One disappointment in all of these designs is their singular downward focus. In place of two of the tallest buildings in the world, we can only go down from ground level. Some designer must have considered an area where people can ascend to gain a more distant perspective and, hopefully, to find peace by reaching above the site. An area this large and an event of the 9/11 magnitude demands the possibility of an upward journey.
I was relieved that there was little focus on preserving the footprints to the bedrock. This was a concept introduced when it became apparent that all 16 acres would not become a park. Even the footprints themselves were not a foregone conclusion until Gov. George Pataki promised them. The bedrock theme was introduced, it seems, as a means to try and prevent other uses for the site, even restoration of the PATH station. The footprint theme is a dogmatic and literal expression of the event and the bedrock is the most unyielding specification. It is also extraordinarily expensive. It is enlightening that the Coalition of 9/11 Families gave an “F” to every design because they did not preserve the footprints at bedrock. The footprints are an architectural artifact of little significance. At bedrock, they are even less important. Reflection of and respect for the lives lost should not be encumbered with this artifact.
The names on the memorial should reflect the importance of the individual — one of the key principles that Al Qaeda attacked. The Memorial Cloud has a creative way of displaying rescue workers names as a ribbon running through the field of names, but I don’t think it successfully resolves the issue. Individual families should have a say in the representation of their loved ones names. Perhaps each person should have the option of adding up to 10 characters to their name. Those 10 characters could be used however the families decide. Firemen, policemen, and workers in any company could be recognized.
Understanding the memorial mission statement and the factional approach through which it was created, there was little reason to expect a radical and enlightening result from the competition. The statement over-programmed the designers, forcing them to address too many specifics literally. To create something simple and stunning, an artist would have had to step out of the guideline and hope that the jury panel would be willing to do the same. The results presented to us demonstrate a remarkable similarity. Their focus is completely inward and downward. From a distance, they are the same photograph with variations in coloring, texture and shading. The complex symbolism described verbally in the memorial statements is not fully manifested by the physical memorials.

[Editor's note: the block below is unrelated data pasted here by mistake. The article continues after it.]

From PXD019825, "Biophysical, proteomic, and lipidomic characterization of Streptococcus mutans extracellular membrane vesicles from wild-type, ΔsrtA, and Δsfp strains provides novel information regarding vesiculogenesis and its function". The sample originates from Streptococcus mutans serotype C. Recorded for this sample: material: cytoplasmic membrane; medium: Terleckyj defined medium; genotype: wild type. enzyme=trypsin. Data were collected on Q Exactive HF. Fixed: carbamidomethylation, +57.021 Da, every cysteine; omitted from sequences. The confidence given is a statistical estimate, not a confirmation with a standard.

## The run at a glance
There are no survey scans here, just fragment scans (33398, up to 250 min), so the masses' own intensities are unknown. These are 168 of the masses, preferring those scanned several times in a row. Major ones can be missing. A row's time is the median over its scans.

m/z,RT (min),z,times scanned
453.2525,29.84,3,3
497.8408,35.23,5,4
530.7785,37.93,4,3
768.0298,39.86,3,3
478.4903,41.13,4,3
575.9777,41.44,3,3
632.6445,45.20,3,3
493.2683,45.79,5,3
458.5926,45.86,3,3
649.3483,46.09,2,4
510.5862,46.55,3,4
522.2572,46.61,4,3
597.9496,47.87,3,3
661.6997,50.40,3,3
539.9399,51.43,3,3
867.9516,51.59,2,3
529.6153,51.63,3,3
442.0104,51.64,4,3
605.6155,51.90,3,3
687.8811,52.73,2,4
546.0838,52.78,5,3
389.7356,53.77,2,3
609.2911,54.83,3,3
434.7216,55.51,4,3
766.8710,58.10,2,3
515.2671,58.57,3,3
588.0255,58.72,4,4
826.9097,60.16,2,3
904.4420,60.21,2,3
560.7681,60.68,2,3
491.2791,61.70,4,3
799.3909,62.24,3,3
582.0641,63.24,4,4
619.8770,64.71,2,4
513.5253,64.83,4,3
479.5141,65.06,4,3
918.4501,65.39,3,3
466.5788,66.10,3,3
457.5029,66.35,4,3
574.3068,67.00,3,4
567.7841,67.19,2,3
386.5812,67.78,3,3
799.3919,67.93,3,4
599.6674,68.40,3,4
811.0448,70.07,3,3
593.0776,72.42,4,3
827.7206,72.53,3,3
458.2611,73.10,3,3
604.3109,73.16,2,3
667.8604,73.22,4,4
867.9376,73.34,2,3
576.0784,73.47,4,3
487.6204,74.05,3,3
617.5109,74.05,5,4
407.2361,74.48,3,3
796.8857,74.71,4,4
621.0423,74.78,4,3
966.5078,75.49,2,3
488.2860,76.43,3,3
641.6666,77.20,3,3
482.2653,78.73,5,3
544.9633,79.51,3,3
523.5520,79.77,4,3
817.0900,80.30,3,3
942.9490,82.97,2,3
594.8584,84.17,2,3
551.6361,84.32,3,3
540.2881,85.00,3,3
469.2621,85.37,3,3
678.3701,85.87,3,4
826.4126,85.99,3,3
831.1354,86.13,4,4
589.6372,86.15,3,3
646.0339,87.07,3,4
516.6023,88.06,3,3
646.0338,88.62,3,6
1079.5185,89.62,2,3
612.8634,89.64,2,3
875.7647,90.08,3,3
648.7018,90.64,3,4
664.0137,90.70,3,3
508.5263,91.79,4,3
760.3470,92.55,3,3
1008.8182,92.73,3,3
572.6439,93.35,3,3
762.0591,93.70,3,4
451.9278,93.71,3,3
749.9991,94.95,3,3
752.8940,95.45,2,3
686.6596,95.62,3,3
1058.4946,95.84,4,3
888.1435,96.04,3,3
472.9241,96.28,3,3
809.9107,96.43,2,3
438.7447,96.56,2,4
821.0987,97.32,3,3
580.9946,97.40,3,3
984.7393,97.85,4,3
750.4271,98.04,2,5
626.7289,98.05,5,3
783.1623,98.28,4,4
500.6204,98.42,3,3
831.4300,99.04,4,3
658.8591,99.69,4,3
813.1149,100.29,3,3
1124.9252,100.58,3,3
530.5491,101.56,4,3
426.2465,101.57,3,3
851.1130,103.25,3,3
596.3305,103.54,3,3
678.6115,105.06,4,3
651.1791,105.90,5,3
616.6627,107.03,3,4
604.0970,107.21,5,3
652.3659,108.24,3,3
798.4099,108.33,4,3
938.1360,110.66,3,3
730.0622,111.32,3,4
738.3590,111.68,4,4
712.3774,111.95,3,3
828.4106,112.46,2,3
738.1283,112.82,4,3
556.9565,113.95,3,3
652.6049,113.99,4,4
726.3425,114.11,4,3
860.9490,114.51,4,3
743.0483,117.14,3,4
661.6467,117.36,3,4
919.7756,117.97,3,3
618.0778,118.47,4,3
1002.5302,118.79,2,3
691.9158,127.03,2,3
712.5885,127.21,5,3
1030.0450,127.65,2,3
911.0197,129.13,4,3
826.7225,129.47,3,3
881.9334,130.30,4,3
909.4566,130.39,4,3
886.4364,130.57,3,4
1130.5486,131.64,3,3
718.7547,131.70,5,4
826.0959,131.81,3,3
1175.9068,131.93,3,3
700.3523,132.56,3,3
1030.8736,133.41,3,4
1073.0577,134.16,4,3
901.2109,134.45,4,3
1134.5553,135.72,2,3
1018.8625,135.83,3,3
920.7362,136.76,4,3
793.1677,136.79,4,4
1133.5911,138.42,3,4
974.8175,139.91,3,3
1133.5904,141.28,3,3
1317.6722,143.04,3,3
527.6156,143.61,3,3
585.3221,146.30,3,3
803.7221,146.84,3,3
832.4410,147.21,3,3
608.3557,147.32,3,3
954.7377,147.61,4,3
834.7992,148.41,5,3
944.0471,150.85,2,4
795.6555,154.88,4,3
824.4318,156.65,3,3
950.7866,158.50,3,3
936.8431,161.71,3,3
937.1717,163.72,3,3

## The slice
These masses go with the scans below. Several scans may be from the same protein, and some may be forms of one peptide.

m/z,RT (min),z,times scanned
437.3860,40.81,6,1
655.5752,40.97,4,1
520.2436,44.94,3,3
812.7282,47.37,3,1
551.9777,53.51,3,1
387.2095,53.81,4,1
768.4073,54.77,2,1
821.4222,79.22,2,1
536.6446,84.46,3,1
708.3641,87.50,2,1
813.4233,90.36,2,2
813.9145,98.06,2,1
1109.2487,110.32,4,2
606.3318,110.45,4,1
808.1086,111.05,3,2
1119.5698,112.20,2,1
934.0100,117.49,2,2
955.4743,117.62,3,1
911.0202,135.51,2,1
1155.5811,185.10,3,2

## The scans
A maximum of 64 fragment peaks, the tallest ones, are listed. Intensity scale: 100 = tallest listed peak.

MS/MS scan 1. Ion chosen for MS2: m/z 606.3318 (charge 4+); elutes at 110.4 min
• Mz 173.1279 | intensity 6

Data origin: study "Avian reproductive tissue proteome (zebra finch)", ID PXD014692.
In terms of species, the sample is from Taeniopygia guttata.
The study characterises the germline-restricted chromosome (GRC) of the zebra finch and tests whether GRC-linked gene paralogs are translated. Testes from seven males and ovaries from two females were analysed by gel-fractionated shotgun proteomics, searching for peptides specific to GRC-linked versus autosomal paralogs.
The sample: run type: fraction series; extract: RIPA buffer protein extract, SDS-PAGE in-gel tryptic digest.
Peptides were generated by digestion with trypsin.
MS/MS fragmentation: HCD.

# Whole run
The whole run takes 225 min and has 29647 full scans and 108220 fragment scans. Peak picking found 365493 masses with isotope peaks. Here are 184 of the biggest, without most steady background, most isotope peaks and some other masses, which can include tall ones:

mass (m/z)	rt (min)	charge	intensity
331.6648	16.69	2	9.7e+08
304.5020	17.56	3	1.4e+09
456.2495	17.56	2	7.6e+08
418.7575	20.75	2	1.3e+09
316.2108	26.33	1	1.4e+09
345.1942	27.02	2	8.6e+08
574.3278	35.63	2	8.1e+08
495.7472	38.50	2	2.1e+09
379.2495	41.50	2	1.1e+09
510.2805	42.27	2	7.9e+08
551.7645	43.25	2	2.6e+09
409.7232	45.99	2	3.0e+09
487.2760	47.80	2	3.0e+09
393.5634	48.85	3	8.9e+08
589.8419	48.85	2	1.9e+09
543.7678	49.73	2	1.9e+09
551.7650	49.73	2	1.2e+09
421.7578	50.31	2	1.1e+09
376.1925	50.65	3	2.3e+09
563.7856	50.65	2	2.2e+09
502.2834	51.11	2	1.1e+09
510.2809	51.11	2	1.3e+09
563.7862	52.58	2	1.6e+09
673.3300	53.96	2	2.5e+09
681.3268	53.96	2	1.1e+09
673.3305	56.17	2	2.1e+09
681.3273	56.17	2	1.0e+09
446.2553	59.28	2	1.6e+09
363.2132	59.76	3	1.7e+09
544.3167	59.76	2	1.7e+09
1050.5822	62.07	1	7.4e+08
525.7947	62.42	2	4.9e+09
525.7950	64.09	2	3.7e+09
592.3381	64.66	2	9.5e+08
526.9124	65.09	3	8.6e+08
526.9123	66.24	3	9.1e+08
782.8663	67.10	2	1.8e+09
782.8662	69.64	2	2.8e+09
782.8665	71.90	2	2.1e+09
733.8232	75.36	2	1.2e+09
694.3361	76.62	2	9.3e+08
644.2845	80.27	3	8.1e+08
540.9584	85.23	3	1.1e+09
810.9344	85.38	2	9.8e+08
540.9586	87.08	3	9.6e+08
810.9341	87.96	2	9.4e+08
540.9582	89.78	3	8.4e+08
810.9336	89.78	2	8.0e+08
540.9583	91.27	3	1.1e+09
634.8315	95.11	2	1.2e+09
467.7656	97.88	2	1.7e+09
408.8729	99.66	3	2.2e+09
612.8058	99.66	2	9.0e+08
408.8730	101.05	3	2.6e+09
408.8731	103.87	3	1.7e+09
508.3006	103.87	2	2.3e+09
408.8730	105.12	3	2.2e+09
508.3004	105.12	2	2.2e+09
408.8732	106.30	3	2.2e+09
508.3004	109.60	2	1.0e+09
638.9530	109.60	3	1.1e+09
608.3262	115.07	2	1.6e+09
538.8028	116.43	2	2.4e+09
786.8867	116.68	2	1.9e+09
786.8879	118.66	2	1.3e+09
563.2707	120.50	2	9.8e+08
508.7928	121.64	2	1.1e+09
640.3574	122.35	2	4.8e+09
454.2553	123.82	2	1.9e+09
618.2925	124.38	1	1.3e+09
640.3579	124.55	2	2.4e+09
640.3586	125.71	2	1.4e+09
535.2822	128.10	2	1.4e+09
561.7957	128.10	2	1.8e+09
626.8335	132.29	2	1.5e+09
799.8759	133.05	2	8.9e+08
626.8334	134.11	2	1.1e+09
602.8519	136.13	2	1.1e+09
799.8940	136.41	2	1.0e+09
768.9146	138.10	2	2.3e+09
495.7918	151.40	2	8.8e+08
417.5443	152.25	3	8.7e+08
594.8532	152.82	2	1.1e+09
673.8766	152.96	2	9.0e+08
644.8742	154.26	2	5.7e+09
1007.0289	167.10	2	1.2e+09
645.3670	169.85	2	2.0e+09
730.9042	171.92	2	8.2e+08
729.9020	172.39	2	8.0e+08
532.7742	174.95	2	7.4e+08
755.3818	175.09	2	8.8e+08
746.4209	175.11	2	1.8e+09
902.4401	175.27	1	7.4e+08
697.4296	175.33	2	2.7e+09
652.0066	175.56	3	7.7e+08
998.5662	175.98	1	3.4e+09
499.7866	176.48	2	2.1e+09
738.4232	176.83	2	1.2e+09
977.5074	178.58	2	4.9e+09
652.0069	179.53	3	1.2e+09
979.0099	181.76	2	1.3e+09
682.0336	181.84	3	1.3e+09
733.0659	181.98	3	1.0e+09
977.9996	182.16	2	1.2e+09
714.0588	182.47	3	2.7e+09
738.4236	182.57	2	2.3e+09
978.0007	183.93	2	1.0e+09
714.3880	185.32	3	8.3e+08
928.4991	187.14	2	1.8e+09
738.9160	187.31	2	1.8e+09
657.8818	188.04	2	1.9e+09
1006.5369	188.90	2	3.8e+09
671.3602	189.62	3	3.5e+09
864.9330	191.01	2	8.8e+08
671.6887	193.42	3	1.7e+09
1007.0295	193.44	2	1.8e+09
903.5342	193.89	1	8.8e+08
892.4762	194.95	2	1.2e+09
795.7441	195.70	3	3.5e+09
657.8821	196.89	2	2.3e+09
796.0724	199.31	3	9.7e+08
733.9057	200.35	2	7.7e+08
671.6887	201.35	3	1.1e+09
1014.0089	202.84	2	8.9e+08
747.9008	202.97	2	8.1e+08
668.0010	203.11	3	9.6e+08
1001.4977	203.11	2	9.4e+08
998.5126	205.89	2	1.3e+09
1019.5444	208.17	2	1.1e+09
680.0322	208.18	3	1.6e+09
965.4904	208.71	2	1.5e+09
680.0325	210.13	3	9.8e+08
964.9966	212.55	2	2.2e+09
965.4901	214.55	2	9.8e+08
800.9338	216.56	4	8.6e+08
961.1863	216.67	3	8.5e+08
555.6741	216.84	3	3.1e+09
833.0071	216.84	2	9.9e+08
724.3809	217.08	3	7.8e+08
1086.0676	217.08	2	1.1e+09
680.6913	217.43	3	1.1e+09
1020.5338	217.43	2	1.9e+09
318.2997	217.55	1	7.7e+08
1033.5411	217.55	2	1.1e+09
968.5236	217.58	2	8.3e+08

Overall, these designs present a major step in the right direction for the W.T.C. memorial. Anyone who feels that all visions fail completely is looking for something that cannot be achieved.
The panel has clearly heard a variety of voices, perhaps even more voices than we in the public generally hear. Let’s hope that the final design can continue to evolve. The true memorial is the full 16 acres of rebuilding in balance with the results of this memorial competition. Right now, Gardens of Lights, Reflecting Absence, and Memorial Cloud provide the most broadly successful concepts. With modifications, any of them could work. It is only when a final plan is locked in stone, glass, water, trees, and grass that many people will begin to be freed from the emotional pain emanating from the W.T.C. site.

David Stanke owns a condominium across from the W.T.C. site and is one of the founders of BPC United.